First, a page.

The center has three major programs: research, education, and patient care, all focused on integrative medicine. In the summer of 2007, the Osher Center initiated a new, federally funded program that overlaps all three of those areas:  postdoctoral fellowships for training in clinical research in integrative medicine (T.R.I.M.). Trainees are hired for a three-year interdisciplinary program designed for physicians, behavioral and social scientists, and doctoral level CAM practitioners. The program consists of required seminars and formal course work, individual mentoring, research and creative activity, elective seminars and classes, teaching, and a number of optional activities.
 
Eligibility
TRIM post-doctoral fellowships are open to individuals with doctoral degrees (e.g., MD, PhD, DO, ND). In order to qualify for this federally funded grant, an applicant must be a U.S. citizen, a non-citizen national or a foreign national possessing a visa permitting permanent U.S. residence. A temporary or student visa is not acceptable for this grant. At this time, we are unable to consider applications from any individuals who do not meet the eligibility criteria outlined above.

Program Description
Our training program provides the following:

  • An interdisciplinary clinical and research environment that brings together physicians, credentialed CAM practitioners, behavioral scientists, social scientists, ethicists, and health services researchers.
  • Exposure to diverse complementary, alternative, and integrative approaches to patient care involving patients in all age groups from early childhood through adolescence, adulthood and geriatric patients.
  • Access to practitioners with clinical expertise in CAM and integrative approaches to care.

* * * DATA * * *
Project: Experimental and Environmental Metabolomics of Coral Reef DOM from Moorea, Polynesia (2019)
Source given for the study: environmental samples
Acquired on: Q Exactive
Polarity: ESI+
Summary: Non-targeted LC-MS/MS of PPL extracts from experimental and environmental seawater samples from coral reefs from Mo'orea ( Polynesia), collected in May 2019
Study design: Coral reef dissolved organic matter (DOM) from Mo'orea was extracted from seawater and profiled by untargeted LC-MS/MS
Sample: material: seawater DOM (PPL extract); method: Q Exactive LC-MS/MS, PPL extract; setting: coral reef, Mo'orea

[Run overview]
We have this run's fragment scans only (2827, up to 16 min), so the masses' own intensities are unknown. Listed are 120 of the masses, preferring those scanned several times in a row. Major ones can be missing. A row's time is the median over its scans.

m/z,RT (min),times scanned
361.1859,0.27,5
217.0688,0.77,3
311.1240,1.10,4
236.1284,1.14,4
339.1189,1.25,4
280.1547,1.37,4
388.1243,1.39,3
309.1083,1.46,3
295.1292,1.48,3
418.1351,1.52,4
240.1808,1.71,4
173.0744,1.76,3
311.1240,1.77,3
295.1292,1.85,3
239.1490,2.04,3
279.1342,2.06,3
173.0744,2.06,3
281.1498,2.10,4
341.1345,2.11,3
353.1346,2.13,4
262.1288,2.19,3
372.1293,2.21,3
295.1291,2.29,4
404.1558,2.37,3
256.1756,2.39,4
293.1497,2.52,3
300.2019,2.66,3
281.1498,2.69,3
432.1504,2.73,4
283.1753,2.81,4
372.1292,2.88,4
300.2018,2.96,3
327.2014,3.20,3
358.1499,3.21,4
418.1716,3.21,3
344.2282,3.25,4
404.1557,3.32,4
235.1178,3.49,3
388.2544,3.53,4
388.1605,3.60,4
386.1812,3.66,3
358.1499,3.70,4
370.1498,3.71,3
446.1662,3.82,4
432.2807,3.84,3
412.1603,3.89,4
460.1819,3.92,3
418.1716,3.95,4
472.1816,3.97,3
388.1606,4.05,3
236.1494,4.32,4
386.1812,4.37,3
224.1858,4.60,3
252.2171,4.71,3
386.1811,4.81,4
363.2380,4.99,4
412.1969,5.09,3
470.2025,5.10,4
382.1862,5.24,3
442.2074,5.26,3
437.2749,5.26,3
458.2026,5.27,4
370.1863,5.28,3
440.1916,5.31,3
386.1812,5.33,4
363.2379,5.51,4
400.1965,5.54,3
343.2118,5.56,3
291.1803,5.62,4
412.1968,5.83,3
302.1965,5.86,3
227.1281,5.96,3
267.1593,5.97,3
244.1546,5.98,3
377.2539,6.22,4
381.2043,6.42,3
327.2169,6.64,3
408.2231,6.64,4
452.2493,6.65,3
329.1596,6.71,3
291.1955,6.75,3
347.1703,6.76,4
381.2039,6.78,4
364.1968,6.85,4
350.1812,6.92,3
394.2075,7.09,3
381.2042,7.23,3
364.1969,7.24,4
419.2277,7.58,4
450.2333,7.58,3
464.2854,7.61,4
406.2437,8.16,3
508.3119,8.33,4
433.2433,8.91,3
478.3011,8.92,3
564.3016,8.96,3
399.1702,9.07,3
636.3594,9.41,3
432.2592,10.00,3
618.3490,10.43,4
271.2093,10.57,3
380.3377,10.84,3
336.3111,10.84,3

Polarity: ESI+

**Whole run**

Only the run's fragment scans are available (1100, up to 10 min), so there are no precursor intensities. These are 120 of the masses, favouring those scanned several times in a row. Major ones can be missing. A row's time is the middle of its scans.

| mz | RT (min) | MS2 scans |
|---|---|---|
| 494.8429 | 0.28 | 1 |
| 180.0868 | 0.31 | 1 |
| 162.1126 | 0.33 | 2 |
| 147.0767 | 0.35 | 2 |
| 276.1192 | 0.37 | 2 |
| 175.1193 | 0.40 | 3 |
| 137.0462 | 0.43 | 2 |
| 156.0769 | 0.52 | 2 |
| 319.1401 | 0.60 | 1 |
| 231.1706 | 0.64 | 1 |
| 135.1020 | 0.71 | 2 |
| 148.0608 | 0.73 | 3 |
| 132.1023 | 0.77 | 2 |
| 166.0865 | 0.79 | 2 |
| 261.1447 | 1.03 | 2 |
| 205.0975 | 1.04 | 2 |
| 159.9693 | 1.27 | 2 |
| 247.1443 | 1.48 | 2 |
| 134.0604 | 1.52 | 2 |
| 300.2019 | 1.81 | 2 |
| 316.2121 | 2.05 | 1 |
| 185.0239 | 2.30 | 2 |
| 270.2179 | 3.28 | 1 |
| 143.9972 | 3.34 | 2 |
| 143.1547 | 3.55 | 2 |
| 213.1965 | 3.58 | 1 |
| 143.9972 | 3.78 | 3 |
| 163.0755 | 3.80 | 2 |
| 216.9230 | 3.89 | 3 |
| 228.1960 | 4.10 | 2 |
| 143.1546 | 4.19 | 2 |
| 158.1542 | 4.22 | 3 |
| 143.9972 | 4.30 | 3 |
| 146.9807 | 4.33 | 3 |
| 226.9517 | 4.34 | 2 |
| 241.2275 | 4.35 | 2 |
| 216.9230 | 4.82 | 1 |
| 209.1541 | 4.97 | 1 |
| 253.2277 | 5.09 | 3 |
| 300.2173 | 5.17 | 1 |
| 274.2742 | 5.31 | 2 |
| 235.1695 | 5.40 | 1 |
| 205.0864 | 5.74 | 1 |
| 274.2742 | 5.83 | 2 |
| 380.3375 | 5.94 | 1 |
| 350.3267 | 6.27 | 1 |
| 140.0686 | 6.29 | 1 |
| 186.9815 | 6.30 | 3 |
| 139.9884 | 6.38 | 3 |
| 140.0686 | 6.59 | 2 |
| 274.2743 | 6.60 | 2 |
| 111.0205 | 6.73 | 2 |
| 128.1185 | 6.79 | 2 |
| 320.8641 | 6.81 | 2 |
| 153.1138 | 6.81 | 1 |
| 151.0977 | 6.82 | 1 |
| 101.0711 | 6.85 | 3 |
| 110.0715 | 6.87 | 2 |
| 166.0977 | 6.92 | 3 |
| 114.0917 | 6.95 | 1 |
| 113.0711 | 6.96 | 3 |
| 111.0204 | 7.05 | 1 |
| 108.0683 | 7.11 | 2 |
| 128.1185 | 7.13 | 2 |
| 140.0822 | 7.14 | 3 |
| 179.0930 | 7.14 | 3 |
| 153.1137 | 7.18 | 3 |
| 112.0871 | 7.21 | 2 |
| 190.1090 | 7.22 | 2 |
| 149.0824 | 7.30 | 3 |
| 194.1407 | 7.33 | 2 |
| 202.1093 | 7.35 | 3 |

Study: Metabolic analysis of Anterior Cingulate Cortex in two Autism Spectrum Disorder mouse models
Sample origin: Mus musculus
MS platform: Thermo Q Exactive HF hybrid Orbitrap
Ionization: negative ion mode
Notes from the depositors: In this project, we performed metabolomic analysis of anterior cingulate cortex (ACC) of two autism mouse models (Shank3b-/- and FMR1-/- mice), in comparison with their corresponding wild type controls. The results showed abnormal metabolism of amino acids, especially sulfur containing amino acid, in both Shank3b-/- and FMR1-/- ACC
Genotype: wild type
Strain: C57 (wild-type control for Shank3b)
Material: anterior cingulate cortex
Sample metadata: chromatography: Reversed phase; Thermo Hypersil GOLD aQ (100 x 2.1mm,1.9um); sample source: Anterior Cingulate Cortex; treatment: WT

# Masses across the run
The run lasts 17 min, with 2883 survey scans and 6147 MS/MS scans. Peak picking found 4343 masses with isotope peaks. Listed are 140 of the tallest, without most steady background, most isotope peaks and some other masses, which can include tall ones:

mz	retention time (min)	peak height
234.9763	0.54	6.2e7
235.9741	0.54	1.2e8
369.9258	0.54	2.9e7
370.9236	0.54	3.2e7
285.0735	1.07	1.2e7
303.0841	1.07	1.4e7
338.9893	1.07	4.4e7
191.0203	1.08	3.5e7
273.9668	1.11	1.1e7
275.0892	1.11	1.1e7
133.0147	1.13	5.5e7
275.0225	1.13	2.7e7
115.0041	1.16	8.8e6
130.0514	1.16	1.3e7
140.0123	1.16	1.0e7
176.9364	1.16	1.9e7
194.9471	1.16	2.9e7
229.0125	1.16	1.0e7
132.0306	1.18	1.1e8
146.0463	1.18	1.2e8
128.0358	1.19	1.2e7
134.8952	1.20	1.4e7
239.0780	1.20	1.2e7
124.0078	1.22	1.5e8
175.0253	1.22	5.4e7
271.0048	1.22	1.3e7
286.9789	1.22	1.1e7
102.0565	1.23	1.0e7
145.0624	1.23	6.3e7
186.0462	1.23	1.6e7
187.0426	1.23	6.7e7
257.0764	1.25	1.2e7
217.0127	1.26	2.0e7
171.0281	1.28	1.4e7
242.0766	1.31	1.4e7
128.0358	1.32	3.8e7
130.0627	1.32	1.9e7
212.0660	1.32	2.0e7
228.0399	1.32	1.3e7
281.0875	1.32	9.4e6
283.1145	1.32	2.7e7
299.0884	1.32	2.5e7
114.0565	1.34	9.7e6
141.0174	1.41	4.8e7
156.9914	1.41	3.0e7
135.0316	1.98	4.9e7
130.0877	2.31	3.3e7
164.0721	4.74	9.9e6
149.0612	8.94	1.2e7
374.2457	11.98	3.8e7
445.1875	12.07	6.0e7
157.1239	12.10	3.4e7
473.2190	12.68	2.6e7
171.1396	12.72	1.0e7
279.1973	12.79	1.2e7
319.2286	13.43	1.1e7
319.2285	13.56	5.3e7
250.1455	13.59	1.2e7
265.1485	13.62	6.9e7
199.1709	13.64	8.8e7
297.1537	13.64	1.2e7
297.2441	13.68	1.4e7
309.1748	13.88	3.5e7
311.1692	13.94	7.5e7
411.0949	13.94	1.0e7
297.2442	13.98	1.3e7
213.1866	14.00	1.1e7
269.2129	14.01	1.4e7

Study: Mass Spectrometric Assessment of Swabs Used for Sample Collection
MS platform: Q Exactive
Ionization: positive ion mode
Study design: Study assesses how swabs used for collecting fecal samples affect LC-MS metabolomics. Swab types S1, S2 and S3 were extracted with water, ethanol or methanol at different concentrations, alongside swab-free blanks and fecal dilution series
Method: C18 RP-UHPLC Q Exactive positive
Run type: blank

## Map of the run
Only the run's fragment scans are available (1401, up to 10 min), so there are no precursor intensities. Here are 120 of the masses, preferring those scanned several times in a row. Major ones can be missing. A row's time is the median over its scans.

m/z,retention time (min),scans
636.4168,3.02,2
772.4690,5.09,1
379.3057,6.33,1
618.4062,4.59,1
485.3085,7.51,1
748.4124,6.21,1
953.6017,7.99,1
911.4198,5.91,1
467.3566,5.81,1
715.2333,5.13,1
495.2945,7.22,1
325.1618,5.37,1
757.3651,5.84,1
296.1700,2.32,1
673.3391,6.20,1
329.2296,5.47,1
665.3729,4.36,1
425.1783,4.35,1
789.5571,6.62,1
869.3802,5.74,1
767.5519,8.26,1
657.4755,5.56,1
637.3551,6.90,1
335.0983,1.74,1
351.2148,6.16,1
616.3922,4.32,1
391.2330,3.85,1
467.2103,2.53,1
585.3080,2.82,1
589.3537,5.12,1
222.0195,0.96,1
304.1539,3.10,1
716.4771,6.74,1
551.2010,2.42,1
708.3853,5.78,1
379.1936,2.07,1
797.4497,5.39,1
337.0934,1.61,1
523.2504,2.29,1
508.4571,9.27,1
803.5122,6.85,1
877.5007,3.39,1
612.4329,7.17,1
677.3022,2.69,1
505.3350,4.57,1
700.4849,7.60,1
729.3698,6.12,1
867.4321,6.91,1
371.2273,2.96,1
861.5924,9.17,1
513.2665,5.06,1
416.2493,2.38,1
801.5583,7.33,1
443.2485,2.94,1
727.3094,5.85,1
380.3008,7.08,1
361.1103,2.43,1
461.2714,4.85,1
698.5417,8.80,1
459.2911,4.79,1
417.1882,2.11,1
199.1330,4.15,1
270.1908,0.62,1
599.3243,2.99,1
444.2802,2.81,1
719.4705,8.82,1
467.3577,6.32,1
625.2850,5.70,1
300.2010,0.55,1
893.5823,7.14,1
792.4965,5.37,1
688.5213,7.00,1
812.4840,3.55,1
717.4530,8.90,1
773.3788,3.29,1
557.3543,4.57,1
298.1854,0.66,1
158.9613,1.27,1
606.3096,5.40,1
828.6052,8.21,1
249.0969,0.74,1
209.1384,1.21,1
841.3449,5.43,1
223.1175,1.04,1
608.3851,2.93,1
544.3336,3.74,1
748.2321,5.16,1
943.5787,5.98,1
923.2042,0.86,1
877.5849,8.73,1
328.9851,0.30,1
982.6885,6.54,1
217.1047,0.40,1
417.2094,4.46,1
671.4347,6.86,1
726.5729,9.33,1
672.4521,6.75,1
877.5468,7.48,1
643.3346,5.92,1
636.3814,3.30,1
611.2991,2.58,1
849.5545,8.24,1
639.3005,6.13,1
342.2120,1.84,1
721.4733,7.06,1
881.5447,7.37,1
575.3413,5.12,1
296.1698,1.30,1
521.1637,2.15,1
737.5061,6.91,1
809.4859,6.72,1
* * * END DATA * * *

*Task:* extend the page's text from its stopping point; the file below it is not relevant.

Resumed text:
• Training opportunities for teaching skills and career mentoring.
  • Access to advanced training in biological and psychological research methodologies to support clinical research in CAM and integrative medicine.
  • Academic training in clinical research. All program participants will be encouraged to complete the UCSF Training in Clinical Research  (TICR) program:http://www.epibiostat.ucsf.edu/courses/post.html.
  • Opportunity to conduct original research.
  • Training in research ethics.
  • Strong mentoring by an experienced and diverse research faculty.

The Osher Center for Integrative Medicine at UCSF includes an active (400+ patient visits/month) clinical practice.  The providers in the practice, including physicians who practice integrative medicine and practitioners of CAM modalities, will serve as clinical advisors to the TRIM trainees in the development of clinical aspects of their research.

Trainees accepted into the program will be encouraged to take advantage of UCSF’s strengths in the basic sciences to gain in-depth knowledge of biological science methodologies relevant to their research.  An important goal is to have trainees learn how to choose the most appropriate techniques for the measurement and analysis of biological markers and outcomes, how to assess reliability, and how to understand potential strengths and weaknesses of the techniques. Similarly, trainees who want to measure psychosocial variables and have not had previous training will have the opportunity to become more knowledgeable about the evaluation of the reliability and validity of psychosocial measures and the potential weaknesses and strengths of such measures.

The program offers a two- to three-year fellowship. Trainees are encouraged to enroll in the full-year program, “Advanced Training in Clinical Research,” offered by the Department of Epidemiology and Clinical Research, during their first year, unless they have already had equivalent training in biostatistics and research methods.

Applicants may learn more about the fellowship program at the Osher Center for Integrative Medicine web site: 
http://www.osher.ucsf.edu/research/fellowships/

If you have questions about the application process or
fellowship logistics, please contact Yvette Coulter.